text and summary of the initiative.
A copy of the initiative, summary, and Attorney General's certification
is then filed with the Secretary of State, who draws up the petition for
circulation. The petition
circulation period has no time limit.
order to place a constitutional amendment upon the ballot, the petition must
have the signatures of equal to 10% of the number of voters who voted in the
previous gubernatorial election.
Ohio's process also has a geographical requirement. Signatures must be gathered in 44 of the
88 counties. In each of the 44
counties signatures must total 5% of the number of gubernatorial votes in the
previous election in that county.
When enough signatures are submitted and verified the constitutional
amendment is then placed on the next ballot. The signatures must be submitted
at least 90 days before the election.
a statutory initiative the petition initially must contain 3% of previous
gubernatorial voters with geographical distribution of 1 ½% in 44 of the 88
counties. When the signatures are
submitted and verified, the measure is submitted to the state legislature, who
may approve or reject it. If the
legislature does not act up it, proponents may circulate a supplementary
petition with the same requirements as the initial petition. After the supplementary petition is
submitted and verified, the initiative is placed on the next ballot. (Blackwell)
have proven to be judicious in their use of the initiative process, even though
the requirements to place a measure on the ballot do not appear to be overly
restrictive in comparison with other states. During the 20th Century 63
statewide initiatives were placed on the ballot in Ohio, but voters have only
approved 16, an abnormally low success rate of only 25%. One explanation could be that many of
the statutory initiatives that are likely to pass never make it to the ballot
because are acted upon by the legislature first. Although reluctant to pass
initiatives, 66% of Ohioans believe initiatives are a good idea and only 18% do
not, according to the previously mentioned Portrait of America Poll completed in
2000 (Portrait of America).
Successful Ohio initiatives include granting counties home rule, a 10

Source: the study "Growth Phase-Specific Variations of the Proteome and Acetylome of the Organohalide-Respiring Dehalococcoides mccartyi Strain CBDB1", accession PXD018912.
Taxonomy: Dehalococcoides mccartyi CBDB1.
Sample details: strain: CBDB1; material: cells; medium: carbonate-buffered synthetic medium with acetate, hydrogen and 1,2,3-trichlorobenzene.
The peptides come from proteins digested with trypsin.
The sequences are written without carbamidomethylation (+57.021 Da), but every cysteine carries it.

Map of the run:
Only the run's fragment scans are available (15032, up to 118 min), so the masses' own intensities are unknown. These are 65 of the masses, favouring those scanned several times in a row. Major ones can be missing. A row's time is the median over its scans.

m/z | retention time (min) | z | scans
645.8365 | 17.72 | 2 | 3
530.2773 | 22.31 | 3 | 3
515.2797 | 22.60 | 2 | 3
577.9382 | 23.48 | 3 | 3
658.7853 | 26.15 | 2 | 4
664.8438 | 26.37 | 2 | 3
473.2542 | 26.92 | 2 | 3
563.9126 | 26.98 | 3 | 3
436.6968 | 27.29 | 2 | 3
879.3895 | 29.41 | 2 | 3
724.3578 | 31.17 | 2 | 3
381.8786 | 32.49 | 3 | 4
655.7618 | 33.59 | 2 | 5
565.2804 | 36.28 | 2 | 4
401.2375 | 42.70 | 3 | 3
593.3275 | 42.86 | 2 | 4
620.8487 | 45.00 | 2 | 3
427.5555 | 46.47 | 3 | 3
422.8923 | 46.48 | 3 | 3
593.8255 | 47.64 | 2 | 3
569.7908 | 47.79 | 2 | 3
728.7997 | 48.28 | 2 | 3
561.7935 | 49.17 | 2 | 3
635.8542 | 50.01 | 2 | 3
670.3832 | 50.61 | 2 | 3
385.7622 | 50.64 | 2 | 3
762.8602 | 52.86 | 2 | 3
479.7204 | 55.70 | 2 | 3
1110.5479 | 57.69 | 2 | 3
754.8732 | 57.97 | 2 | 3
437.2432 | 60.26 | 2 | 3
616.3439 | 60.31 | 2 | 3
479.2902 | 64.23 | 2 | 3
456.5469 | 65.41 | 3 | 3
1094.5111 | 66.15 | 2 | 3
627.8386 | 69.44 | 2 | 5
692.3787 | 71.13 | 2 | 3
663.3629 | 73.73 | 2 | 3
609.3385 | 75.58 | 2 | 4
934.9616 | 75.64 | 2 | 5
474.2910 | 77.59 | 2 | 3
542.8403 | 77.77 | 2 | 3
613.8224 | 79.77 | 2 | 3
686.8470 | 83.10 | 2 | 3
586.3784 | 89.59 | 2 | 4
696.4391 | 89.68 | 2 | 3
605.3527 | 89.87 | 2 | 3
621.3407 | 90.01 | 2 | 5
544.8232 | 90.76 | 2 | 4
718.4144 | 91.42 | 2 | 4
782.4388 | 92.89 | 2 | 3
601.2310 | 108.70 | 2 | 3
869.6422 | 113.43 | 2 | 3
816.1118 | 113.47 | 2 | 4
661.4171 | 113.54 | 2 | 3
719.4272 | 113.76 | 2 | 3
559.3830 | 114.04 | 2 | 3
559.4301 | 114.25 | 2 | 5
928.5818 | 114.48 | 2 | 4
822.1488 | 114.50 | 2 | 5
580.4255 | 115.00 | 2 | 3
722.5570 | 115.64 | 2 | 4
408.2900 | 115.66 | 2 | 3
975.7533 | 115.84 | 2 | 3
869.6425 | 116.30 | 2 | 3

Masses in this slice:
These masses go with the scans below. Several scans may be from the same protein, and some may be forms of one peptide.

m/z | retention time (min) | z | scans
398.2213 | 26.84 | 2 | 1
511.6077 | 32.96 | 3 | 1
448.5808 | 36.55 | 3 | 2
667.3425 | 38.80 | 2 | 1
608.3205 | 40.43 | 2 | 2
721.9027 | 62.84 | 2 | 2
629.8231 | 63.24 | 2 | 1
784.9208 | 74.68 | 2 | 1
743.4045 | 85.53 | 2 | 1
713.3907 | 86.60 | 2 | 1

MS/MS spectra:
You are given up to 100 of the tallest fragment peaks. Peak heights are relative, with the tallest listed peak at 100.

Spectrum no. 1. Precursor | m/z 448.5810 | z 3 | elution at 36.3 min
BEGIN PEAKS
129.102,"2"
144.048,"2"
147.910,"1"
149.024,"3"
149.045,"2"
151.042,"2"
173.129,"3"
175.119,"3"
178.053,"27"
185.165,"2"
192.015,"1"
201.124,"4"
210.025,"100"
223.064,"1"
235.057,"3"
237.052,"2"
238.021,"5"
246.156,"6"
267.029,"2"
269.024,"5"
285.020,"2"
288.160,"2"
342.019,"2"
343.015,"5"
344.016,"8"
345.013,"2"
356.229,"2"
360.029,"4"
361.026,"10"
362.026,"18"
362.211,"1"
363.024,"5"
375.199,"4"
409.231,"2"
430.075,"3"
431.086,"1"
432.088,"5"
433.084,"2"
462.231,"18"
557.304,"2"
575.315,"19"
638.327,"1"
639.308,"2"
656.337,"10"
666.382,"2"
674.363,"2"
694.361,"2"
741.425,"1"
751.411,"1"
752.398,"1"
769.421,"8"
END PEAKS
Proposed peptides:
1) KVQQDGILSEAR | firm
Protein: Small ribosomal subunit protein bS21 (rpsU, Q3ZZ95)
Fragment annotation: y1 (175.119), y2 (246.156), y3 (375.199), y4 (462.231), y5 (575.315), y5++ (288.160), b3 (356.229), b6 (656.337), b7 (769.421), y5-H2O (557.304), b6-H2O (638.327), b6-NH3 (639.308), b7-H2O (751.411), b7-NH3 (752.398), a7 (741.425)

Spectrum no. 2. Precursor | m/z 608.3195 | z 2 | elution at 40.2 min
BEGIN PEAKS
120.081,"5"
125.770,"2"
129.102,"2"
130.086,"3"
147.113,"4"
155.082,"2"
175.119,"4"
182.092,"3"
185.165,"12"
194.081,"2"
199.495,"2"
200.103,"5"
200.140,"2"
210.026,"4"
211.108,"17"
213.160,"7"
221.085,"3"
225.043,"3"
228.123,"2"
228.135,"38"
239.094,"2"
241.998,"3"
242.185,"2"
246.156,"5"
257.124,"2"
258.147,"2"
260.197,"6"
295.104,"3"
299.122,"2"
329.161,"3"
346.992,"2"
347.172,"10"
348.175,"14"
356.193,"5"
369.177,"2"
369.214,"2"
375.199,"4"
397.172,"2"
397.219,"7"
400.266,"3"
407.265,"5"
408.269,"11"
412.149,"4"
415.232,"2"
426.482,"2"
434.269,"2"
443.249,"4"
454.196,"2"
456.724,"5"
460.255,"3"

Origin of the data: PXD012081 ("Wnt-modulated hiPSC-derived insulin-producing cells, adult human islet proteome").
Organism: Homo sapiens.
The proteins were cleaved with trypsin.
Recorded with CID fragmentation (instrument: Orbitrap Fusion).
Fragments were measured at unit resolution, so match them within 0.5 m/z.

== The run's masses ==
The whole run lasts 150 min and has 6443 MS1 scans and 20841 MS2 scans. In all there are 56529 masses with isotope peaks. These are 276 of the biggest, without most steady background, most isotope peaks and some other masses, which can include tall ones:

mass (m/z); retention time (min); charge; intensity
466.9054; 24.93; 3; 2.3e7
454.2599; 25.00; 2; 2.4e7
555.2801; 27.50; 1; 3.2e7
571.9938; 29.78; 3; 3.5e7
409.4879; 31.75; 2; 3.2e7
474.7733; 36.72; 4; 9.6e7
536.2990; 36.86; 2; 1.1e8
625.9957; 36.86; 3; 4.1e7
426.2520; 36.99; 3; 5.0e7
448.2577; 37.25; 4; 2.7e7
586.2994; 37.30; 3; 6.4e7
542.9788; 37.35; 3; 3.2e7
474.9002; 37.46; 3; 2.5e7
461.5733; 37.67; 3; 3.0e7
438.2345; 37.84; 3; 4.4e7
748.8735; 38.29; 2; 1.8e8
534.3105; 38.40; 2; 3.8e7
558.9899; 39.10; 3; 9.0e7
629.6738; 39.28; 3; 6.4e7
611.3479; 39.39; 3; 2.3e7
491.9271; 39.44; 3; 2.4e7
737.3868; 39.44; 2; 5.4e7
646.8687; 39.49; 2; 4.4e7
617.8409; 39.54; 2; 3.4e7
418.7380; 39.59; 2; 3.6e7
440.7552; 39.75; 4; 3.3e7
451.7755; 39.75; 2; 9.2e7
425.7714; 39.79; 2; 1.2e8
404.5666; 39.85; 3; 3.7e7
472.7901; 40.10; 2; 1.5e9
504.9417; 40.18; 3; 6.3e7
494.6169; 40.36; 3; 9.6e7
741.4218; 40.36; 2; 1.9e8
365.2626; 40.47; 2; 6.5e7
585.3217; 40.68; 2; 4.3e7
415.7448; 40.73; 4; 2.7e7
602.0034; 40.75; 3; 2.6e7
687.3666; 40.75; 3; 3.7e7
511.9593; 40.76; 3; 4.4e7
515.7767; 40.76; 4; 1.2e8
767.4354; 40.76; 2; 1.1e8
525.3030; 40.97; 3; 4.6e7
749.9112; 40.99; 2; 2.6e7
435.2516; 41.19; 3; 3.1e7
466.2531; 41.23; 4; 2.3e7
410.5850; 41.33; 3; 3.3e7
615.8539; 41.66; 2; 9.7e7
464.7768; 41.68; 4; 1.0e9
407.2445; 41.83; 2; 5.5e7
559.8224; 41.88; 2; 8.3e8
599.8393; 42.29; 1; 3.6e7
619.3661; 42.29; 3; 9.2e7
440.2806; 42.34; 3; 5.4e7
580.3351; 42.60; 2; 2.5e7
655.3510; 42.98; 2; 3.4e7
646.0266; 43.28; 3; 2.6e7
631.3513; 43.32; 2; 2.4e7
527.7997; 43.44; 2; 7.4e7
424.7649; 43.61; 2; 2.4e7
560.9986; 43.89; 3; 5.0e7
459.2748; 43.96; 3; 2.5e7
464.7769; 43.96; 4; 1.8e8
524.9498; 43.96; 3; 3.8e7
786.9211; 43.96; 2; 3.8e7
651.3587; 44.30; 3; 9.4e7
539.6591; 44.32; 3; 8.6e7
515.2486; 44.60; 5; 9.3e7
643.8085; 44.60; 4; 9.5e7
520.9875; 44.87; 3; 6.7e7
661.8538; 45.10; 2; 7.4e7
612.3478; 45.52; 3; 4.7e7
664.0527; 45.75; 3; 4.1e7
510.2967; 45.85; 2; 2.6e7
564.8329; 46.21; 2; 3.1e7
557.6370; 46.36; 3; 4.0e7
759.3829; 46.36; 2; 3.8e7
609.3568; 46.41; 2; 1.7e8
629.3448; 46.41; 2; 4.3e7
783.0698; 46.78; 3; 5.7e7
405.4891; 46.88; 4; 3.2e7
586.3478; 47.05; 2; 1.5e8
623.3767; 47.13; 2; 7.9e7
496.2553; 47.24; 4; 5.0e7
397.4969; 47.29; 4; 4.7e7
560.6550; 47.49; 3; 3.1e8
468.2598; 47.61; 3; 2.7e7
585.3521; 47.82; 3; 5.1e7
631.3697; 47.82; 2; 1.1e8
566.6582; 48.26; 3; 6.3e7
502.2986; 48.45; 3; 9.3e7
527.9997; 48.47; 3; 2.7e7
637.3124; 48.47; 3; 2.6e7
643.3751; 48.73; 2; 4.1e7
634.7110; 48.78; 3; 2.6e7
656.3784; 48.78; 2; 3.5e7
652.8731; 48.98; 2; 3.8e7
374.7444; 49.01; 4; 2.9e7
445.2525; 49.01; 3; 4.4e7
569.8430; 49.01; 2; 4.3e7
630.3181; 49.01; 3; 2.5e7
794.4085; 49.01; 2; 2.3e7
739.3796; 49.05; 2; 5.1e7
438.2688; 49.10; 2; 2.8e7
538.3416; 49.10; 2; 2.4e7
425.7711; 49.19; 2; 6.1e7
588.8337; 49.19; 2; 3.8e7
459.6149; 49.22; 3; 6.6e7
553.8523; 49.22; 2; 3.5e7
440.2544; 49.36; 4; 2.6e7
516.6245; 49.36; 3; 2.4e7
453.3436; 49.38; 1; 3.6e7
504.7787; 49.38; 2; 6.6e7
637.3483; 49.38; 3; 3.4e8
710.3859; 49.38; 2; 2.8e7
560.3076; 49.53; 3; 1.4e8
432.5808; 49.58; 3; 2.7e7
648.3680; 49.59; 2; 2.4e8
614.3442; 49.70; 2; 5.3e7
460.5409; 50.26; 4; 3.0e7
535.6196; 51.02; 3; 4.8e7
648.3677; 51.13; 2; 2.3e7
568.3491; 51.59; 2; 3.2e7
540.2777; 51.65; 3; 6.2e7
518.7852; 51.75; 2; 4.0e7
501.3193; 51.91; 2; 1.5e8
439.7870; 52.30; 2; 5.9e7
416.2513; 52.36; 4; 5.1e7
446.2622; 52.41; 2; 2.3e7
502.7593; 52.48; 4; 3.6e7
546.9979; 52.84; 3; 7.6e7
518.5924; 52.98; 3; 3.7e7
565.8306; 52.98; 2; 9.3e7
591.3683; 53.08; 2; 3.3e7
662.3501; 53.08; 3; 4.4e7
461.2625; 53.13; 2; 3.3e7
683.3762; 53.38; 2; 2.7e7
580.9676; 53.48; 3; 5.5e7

mill property tax limitation, a sales tax prohibition on food, the elimination
of straight party voting, term limits on certain elected officials, and a
prohibition on wholesale taxes on carbonated non-alcoholic beverages.
have discussed the initiative process and have examined differing applications
of it in three culturally diverse states: California, Ohio, and
Mississippi. While the process has
obviously had a major impact upon the state government in California, its overt
effects in Ohio and Mississippi appear minimal. While some of the effects of the
initiative process are evident and quantifiable to some extent, there are latent
advantages that are difficult to measure.
the most important of the hidden effects of the initiative process is the impact
its very existence has upon the legislature. In his address to the Ohio State
Constitutional Convention in 1912 Theodore Roosevelt explained, "I believe that
the initiative and referendum should be used, not as substitutes for
representative government, but as methods of making such government really
representative. Action by the initiative or referendum ought not to be the
normal way of legislation; but the power to take it should be provided in the
constitution, so that if the representatives fail truly to represent the people
on some matter of sufficient importance to rouse popular interest, then the
people shall have in their hands the facilities to make good the failure."